Yesterday brought two new approvals in a day from the FDA in completely different cancer types.

In the morning, sanofi-aventis' cabazitaxel (Jevtana) was approved in castrate-resistant prostate cancer after failure of docetaxel (Taxotere) several months ahead of schedule.  This approval comes hot on the heels of Dendreon's sipuleucel-T (Provenge) in asymtomatic metastatic prostate cancer last month.

What this means is that once androgen ablation therapies stop working, there are three new treatment options for men with prostate cancer, none of which compete with each other, with the possible exception of the chemotherapies, since docetaxel is often given in second-line in men who previously responded well and have had a treatment break.  It will be interesting to see if this approach continues or if oncologists will prefer cabazitaxel in those with a good performance status.

The real impact of cabazitaxel though, is on other agents in development. Currently, abiraterone (Cougar Biotech/J&J) and MDV3100 (Medivation/Astellas) were being tested in docetaxel refractory prostate cancer, but now there is a new standard of care, whereas previously there was none.  Clearly, common sense suggests that their role might be more impactful earlier in the disease, either after hormonal therapies fail, instead of or in combination with them, especially given that they are oral therapies, making them attractive to urologists. 

Classic drug development usually means starting in the relapsed or refractory metastatic setting. The next few years will be thus be interesting to watch, especially if the agents in clinical trials prove successful. For now, Dendreon have a couple of years breathing space until the market potentially starts to get more crowded.

The other Priority approval yesterday was for Novartis' nilotinib (Tasigna) in newly diagnosed chronic myeloid leukemia (CML) on the basis of higher and earlier response rates versus the current standard of care, imatinib (Gleeevc). Full approval follows later once the survival data is more mature, but the early 12 month data looks interesting with a significant advantage to nilotinib over imatinib. It's still early though, survival curves can do strange things over time and can cross over. 

Still, it's a promising start and a good result, especially since the bar was raised very high by imatinib. Prior to imatinib, ten year survival in CML was 10 to 20% at best with high dose interferon, but imatinib raised that dramatically to 90%. The second generation TKIs such as nilotinib and dasatinib (BMS) will thus potentially represent incremental survival improvements to 93 or 94%, to put them in context.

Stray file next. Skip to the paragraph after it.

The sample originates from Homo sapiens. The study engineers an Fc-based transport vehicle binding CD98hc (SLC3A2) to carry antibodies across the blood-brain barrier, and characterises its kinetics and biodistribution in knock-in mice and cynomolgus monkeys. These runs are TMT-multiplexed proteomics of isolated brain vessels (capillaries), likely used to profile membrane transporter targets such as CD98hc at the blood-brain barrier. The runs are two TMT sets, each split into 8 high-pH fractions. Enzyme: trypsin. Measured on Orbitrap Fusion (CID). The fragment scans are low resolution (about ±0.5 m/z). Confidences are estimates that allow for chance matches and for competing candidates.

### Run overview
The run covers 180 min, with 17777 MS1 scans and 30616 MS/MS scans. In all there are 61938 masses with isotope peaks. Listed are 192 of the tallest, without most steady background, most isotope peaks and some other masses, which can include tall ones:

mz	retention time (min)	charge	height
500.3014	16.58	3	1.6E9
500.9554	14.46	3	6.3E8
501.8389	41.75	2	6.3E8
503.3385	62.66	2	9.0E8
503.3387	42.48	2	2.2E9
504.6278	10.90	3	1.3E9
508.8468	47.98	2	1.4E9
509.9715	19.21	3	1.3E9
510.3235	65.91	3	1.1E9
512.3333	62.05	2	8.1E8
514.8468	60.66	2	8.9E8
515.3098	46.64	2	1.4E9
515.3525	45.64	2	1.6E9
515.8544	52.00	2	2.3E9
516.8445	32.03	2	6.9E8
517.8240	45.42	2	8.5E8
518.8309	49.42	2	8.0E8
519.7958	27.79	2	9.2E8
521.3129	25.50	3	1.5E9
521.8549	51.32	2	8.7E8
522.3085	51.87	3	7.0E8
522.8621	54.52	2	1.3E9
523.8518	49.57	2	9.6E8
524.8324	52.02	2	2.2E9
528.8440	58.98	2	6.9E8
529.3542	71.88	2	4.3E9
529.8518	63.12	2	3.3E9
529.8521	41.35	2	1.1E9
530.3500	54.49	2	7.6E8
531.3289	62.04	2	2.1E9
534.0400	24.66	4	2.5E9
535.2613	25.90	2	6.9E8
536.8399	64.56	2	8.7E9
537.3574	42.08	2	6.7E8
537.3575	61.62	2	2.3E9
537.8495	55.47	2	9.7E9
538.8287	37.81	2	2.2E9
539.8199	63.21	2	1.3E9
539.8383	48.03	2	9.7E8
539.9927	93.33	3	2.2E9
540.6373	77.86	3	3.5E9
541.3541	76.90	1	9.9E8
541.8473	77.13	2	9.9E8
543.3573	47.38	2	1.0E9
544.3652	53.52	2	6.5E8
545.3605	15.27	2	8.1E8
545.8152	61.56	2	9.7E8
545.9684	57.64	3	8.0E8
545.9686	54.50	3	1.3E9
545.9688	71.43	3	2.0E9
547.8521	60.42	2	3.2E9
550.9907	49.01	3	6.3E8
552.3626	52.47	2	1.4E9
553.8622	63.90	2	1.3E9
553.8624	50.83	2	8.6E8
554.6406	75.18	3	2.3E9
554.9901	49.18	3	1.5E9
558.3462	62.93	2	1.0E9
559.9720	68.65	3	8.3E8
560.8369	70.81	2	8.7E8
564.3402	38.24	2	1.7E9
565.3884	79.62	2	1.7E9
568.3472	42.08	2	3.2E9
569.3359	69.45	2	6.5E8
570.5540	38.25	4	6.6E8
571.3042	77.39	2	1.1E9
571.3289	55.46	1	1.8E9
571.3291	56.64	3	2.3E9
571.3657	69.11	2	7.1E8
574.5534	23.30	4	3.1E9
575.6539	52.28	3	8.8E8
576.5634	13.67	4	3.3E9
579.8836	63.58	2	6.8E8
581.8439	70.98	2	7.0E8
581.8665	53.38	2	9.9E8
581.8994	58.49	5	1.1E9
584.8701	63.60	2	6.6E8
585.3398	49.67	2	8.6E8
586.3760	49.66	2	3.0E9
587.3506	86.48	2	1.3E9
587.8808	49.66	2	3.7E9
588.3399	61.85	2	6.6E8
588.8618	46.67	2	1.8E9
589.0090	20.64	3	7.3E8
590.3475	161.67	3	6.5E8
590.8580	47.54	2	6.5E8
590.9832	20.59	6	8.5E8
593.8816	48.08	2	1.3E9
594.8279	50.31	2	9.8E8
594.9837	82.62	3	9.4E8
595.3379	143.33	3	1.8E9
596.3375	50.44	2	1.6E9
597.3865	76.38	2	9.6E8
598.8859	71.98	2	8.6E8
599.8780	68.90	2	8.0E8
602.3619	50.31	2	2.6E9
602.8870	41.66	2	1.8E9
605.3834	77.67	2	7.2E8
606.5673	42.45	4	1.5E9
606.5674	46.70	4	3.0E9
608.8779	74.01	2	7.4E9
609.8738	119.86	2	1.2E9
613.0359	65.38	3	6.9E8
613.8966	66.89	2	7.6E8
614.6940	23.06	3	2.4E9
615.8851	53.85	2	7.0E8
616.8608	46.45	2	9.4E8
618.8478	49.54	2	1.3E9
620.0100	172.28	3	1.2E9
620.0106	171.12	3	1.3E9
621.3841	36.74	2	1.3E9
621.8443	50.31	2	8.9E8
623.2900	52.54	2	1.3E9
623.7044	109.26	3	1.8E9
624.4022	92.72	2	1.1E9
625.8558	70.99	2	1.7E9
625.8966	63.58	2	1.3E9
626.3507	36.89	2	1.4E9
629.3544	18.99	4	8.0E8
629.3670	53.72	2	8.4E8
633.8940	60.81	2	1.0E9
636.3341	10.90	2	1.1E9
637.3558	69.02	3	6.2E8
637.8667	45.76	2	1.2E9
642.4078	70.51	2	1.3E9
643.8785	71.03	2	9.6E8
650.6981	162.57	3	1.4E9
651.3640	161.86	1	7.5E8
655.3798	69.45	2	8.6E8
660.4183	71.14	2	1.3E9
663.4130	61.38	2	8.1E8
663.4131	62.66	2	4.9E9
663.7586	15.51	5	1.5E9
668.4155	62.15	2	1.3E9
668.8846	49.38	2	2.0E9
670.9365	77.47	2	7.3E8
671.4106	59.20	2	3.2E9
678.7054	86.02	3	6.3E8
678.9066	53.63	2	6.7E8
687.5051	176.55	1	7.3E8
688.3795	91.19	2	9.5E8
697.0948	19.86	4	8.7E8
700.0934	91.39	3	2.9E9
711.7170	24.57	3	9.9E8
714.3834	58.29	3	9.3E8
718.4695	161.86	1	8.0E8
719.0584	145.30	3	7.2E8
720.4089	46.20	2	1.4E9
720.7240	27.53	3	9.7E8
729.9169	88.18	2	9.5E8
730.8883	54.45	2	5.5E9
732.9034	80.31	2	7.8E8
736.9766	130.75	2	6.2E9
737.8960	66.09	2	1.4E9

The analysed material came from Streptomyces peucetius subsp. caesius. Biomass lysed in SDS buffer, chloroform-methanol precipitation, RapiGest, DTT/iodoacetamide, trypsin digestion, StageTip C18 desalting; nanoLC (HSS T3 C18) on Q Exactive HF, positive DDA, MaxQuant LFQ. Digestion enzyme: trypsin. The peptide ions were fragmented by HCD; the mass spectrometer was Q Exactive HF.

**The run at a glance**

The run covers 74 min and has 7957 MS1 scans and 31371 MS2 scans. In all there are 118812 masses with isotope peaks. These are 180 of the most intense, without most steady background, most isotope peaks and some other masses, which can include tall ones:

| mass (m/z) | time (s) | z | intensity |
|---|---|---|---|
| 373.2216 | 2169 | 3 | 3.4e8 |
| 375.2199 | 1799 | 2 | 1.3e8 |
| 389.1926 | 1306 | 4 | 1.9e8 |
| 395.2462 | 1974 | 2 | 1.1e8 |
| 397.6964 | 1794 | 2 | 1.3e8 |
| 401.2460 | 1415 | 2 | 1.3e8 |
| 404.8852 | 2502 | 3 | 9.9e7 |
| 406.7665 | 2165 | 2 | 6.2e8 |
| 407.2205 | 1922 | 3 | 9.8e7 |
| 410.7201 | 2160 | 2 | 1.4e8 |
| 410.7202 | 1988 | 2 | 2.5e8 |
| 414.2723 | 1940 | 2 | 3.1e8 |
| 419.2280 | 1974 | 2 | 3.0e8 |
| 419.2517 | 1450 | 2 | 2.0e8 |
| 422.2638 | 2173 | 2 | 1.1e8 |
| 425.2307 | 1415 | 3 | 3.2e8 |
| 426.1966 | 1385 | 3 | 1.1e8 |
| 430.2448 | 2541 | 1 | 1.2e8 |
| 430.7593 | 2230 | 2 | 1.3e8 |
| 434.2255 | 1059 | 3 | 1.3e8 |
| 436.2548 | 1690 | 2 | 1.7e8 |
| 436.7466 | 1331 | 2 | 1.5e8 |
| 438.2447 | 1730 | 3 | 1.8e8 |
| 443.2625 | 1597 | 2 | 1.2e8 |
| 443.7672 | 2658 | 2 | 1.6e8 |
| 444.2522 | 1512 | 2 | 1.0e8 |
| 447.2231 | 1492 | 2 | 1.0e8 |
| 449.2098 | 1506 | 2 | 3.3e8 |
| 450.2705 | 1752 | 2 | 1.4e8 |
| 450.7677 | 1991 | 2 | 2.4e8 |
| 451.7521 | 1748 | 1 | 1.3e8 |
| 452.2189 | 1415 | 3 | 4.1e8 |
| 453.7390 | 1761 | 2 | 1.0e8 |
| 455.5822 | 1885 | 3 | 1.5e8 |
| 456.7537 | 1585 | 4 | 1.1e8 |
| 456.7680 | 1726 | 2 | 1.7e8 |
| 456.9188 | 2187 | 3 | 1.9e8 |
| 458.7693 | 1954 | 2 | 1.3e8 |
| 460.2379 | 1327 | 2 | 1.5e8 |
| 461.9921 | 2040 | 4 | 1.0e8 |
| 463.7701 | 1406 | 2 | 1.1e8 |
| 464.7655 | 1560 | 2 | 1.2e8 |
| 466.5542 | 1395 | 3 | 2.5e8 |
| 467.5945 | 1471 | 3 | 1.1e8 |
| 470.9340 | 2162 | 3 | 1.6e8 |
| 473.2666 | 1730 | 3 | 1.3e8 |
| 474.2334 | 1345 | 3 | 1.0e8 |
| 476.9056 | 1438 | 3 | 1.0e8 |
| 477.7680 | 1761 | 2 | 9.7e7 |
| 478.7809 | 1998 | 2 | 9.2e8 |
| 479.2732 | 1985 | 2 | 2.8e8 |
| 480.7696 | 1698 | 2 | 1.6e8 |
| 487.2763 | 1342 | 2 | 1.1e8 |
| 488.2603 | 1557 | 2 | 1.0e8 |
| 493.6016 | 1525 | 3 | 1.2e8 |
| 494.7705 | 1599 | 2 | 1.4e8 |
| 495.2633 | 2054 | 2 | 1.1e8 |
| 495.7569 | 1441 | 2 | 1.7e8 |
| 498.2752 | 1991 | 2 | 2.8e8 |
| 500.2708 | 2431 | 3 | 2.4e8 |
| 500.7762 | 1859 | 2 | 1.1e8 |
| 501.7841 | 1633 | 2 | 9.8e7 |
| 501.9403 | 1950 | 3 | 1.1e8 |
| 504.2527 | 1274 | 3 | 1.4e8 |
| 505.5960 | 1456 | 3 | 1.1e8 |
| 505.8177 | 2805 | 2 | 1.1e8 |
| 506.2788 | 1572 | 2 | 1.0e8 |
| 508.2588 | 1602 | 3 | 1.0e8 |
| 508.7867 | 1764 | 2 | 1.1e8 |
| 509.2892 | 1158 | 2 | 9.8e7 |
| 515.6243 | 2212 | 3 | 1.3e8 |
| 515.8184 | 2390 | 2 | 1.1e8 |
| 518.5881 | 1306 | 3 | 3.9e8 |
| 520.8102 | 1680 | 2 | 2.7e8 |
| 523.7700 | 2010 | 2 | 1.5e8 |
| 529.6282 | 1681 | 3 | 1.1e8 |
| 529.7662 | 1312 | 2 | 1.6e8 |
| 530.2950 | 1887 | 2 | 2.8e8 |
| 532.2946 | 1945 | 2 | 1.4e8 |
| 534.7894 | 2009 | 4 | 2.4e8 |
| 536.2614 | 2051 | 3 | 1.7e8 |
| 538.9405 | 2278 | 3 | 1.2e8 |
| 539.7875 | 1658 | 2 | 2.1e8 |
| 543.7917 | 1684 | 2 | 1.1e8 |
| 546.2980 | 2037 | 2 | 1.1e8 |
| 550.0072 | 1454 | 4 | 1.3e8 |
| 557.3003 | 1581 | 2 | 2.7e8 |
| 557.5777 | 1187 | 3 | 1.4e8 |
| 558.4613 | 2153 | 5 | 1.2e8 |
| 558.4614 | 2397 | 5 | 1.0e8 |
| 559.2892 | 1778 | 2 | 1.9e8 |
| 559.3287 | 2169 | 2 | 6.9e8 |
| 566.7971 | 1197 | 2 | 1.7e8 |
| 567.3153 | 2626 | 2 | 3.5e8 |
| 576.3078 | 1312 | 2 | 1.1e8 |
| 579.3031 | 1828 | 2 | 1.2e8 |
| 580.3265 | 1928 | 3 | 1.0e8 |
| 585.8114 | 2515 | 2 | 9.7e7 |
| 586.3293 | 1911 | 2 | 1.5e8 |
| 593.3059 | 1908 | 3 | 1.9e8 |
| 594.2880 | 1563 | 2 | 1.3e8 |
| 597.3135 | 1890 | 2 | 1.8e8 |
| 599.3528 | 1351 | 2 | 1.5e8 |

Of course, nilotinib's approval will possibly impact dasatinib (Sprycel) since they have just filed for the same indication, making Priority review more unlikely. The last time that happened to two drugs in the same cancer type was for Erbitux (ImClone) and Avastin (Genentech), who filed a few weeks apart, but in two different indications (newly diagnosed and 3rd line).  

If dasatinib does get a Priority review after nilotinib it will set a new precedent, but if it doesn't get Priority review, I wonder if an ODAC will occur given that's usually what happens with standard 12 month review?  

What's fascinating about the dasatinib data is that it also demonstrated earlier and deeper responses than imatinib, but the front-line data presented by Drs Kantarjian and Baccarani at ASCO and EHA respectively, did not appear to show any earlier survival benefit at 12 months for dasatinib vs imatinib, unlike nilotinib. I say 'appear' because the curves were very close together and no P value was given, so my assumption is that they weren't significantly different at this stage. That may change over time, but for now, the DASISION data presented by Dr Kantarjian showed a 12 month OS of 97.2% to dasatinib and 98.8% to imatinib, presumably not a significant difference. Deaths in the two arms were 10 and 6 respectively, again favouring imatinib, but not significantly. 

Obviously, comparing these curves at 5 years would be a much fairer comparison for overall survival, but for now, the 12 month data is all we have to go on and there are early differences between nilotinib and dasatinib.  

It was also interesting to watch the often hyped and inelegant reporting of the data by the media at the Congresses proclaiming superiority. We know that in solid tumours, shrinkage or tumour response does not always lead to an improved survival benefit for the patient. Similarly, in leukemia, we also measure response rates – in this case – complete cytogenetic response (CCyR), major molecular response (MMR) and complete molecular response (CMR), as initial surrogate markers for initial approval, but survival is also critically important for full approval in the US. Interestingly, the early log 4 reduction (CMR) rates seemed to slightly favour nilotinib over imatinib (but not significantly), however none were presented at ASCO or EHA for dasatinib over nilotinib (unless I missed the slides).

Ultimately, ASH will herald the 2-year and 18-month data for nilotinib and dasatinib respectively, which will hopefully be an important milestone on the way to seeing how the mature five year surviv
al data will evolve.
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Disclosure:  I'm a former Novartis employee and marketing director for Gleevec, so naturally I'm slightly biased towards imatinib :).  Many thanks to @erohealth for proofreading suggestions.